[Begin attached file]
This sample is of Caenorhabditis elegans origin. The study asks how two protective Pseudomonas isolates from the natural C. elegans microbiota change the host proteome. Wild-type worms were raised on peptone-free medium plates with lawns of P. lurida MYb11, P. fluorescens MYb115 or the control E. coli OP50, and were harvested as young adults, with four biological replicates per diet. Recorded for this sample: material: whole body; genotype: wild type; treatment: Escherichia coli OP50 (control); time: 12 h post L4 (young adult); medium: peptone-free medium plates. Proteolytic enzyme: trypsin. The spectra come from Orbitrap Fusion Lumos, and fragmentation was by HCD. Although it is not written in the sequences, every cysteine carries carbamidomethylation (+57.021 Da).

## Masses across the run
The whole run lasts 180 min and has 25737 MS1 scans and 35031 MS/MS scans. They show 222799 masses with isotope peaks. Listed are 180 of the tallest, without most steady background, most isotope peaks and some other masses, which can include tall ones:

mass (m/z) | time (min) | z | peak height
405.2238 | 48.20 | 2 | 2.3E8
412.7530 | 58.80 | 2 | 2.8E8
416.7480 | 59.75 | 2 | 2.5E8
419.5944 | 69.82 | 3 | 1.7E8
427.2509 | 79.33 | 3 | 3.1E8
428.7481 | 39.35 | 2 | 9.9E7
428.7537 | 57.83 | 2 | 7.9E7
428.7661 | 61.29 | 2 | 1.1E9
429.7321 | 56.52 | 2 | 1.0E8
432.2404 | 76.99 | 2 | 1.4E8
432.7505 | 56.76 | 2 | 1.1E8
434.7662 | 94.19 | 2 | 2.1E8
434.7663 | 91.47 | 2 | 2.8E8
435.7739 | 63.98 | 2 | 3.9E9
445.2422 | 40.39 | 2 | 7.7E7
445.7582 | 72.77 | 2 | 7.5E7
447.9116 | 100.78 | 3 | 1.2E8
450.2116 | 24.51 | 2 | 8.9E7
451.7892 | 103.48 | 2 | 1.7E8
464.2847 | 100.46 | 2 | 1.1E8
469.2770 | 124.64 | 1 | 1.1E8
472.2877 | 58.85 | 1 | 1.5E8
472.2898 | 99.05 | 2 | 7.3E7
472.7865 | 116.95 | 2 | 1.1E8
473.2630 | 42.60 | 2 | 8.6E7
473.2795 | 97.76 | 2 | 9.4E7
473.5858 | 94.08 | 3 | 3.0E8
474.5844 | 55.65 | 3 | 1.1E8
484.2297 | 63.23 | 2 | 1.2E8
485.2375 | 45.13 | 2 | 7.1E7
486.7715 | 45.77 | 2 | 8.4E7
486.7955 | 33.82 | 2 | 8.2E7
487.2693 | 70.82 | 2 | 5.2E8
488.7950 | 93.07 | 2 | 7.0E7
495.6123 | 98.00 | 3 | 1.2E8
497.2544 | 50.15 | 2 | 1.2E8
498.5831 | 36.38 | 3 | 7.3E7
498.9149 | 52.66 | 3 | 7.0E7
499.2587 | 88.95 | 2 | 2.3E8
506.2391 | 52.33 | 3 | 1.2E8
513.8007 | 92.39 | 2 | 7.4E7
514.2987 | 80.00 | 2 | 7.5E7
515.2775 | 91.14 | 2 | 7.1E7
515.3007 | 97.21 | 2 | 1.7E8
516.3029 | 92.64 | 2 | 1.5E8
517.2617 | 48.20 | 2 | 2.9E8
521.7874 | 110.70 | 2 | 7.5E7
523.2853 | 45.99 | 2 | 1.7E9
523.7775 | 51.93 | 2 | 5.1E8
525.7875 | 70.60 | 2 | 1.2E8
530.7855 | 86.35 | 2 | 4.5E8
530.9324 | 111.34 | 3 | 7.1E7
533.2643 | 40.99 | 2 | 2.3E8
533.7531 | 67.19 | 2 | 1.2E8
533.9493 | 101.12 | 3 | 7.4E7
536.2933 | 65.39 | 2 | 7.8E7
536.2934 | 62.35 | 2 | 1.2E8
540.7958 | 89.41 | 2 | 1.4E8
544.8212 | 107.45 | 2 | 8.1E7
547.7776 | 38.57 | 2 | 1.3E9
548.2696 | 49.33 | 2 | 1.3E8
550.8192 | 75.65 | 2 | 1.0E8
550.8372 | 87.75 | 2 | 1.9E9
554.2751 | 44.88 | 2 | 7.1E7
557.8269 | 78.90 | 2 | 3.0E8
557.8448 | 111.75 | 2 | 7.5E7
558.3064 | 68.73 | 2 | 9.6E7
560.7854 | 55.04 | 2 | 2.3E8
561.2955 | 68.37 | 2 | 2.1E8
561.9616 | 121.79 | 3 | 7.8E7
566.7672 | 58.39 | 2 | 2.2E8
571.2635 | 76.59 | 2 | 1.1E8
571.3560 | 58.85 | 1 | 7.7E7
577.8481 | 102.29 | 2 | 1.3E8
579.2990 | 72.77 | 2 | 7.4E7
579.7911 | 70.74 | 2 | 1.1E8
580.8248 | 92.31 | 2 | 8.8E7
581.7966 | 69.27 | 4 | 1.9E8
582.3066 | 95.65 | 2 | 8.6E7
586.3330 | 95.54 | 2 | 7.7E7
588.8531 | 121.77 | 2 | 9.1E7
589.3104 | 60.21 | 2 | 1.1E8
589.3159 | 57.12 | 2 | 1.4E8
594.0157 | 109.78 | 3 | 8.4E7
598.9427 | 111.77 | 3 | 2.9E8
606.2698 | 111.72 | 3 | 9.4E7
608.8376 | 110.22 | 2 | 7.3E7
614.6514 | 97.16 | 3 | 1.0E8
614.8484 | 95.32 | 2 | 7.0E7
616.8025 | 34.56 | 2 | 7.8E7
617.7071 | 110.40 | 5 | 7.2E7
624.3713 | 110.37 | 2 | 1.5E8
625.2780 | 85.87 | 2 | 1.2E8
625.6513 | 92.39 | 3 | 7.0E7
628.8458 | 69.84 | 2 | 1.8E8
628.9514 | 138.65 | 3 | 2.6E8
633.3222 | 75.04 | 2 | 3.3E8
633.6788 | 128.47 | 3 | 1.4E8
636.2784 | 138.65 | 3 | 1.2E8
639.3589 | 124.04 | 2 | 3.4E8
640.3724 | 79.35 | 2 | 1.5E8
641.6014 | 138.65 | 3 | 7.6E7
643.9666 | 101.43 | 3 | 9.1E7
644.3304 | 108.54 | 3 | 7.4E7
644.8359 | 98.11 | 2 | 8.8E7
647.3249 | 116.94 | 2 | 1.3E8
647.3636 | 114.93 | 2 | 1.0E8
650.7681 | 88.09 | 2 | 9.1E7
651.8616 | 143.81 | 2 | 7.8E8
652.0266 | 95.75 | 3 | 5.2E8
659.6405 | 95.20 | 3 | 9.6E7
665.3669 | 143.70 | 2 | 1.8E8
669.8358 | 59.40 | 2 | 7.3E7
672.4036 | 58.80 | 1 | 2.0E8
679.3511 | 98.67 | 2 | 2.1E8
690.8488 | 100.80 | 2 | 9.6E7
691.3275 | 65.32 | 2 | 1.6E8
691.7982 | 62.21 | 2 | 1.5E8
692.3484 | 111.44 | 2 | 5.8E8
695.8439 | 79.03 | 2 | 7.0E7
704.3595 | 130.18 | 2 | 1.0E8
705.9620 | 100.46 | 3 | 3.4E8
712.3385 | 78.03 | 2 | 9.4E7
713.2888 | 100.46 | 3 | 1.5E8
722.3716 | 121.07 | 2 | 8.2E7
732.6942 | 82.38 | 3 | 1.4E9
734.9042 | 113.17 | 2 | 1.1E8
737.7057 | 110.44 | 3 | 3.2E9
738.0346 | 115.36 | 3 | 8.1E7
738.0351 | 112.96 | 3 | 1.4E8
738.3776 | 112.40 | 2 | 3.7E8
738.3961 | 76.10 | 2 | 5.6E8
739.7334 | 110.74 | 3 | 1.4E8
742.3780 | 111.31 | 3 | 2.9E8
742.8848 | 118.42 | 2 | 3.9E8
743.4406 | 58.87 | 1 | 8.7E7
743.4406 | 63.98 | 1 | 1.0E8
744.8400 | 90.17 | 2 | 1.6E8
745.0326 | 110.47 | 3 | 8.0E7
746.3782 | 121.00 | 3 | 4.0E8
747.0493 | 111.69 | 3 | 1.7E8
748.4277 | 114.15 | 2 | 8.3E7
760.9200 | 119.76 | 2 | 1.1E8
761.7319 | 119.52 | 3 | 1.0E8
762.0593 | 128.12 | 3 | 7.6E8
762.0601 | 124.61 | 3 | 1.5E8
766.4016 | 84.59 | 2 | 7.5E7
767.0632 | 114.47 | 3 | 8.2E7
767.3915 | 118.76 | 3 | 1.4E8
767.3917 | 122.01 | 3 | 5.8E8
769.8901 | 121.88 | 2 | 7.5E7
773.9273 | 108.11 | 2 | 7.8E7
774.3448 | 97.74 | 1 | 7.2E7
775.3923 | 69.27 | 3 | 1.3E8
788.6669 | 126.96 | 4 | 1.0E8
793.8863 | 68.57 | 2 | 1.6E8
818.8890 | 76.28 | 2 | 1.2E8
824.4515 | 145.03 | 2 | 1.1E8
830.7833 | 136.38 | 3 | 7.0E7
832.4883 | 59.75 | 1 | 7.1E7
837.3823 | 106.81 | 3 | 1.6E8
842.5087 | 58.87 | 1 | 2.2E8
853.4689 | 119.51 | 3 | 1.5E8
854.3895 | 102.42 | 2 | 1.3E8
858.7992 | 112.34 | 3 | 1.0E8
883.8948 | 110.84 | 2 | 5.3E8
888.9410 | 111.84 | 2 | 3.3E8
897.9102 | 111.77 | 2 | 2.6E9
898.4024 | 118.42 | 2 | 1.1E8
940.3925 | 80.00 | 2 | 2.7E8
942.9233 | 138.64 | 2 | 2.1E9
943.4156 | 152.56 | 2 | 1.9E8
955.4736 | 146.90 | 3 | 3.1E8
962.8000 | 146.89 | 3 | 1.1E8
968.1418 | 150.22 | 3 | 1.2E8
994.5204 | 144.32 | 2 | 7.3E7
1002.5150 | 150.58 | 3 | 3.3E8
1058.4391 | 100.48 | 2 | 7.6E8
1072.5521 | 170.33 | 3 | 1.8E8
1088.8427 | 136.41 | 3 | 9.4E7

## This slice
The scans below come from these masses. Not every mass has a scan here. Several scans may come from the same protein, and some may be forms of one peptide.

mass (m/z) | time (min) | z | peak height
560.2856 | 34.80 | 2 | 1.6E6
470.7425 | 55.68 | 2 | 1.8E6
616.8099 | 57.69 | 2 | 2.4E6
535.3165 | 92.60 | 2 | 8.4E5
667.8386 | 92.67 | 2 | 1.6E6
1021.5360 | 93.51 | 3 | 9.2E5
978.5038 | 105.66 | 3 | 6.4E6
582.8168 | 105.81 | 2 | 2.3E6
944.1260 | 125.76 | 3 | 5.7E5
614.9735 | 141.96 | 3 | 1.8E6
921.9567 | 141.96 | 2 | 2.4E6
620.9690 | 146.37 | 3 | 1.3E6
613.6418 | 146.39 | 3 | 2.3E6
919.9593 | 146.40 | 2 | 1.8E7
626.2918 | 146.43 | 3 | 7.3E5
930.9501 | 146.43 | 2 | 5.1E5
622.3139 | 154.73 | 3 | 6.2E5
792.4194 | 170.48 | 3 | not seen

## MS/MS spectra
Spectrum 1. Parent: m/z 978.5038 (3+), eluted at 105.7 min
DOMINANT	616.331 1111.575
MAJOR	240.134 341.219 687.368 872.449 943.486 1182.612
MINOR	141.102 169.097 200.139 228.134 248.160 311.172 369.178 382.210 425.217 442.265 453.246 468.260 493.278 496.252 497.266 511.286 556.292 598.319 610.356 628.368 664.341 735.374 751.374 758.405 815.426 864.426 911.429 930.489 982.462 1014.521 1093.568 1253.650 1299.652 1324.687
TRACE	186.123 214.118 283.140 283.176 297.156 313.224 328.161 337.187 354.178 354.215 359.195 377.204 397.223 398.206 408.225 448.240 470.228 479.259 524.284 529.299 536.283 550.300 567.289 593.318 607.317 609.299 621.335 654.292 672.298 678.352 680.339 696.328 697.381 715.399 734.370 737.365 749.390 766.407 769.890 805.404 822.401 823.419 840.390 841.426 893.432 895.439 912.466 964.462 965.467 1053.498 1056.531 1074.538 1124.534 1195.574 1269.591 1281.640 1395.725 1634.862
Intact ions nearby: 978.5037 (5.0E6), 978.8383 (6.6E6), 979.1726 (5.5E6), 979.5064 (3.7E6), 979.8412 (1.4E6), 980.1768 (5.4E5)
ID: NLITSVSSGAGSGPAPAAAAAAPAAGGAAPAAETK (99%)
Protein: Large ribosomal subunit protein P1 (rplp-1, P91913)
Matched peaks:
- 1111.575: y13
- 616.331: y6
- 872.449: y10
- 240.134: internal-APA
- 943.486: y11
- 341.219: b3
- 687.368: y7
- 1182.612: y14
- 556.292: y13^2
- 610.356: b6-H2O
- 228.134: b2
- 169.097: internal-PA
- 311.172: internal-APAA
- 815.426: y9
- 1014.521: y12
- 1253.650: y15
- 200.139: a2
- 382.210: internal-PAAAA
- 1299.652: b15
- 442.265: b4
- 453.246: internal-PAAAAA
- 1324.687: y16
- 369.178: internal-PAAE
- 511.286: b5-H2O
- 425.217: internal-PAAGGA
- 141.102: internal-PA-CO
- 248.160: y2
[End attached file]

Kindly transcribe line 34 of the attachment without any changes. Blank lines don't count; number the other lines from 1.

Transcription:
485.2375 | 45.13 | 2 | 7.1E7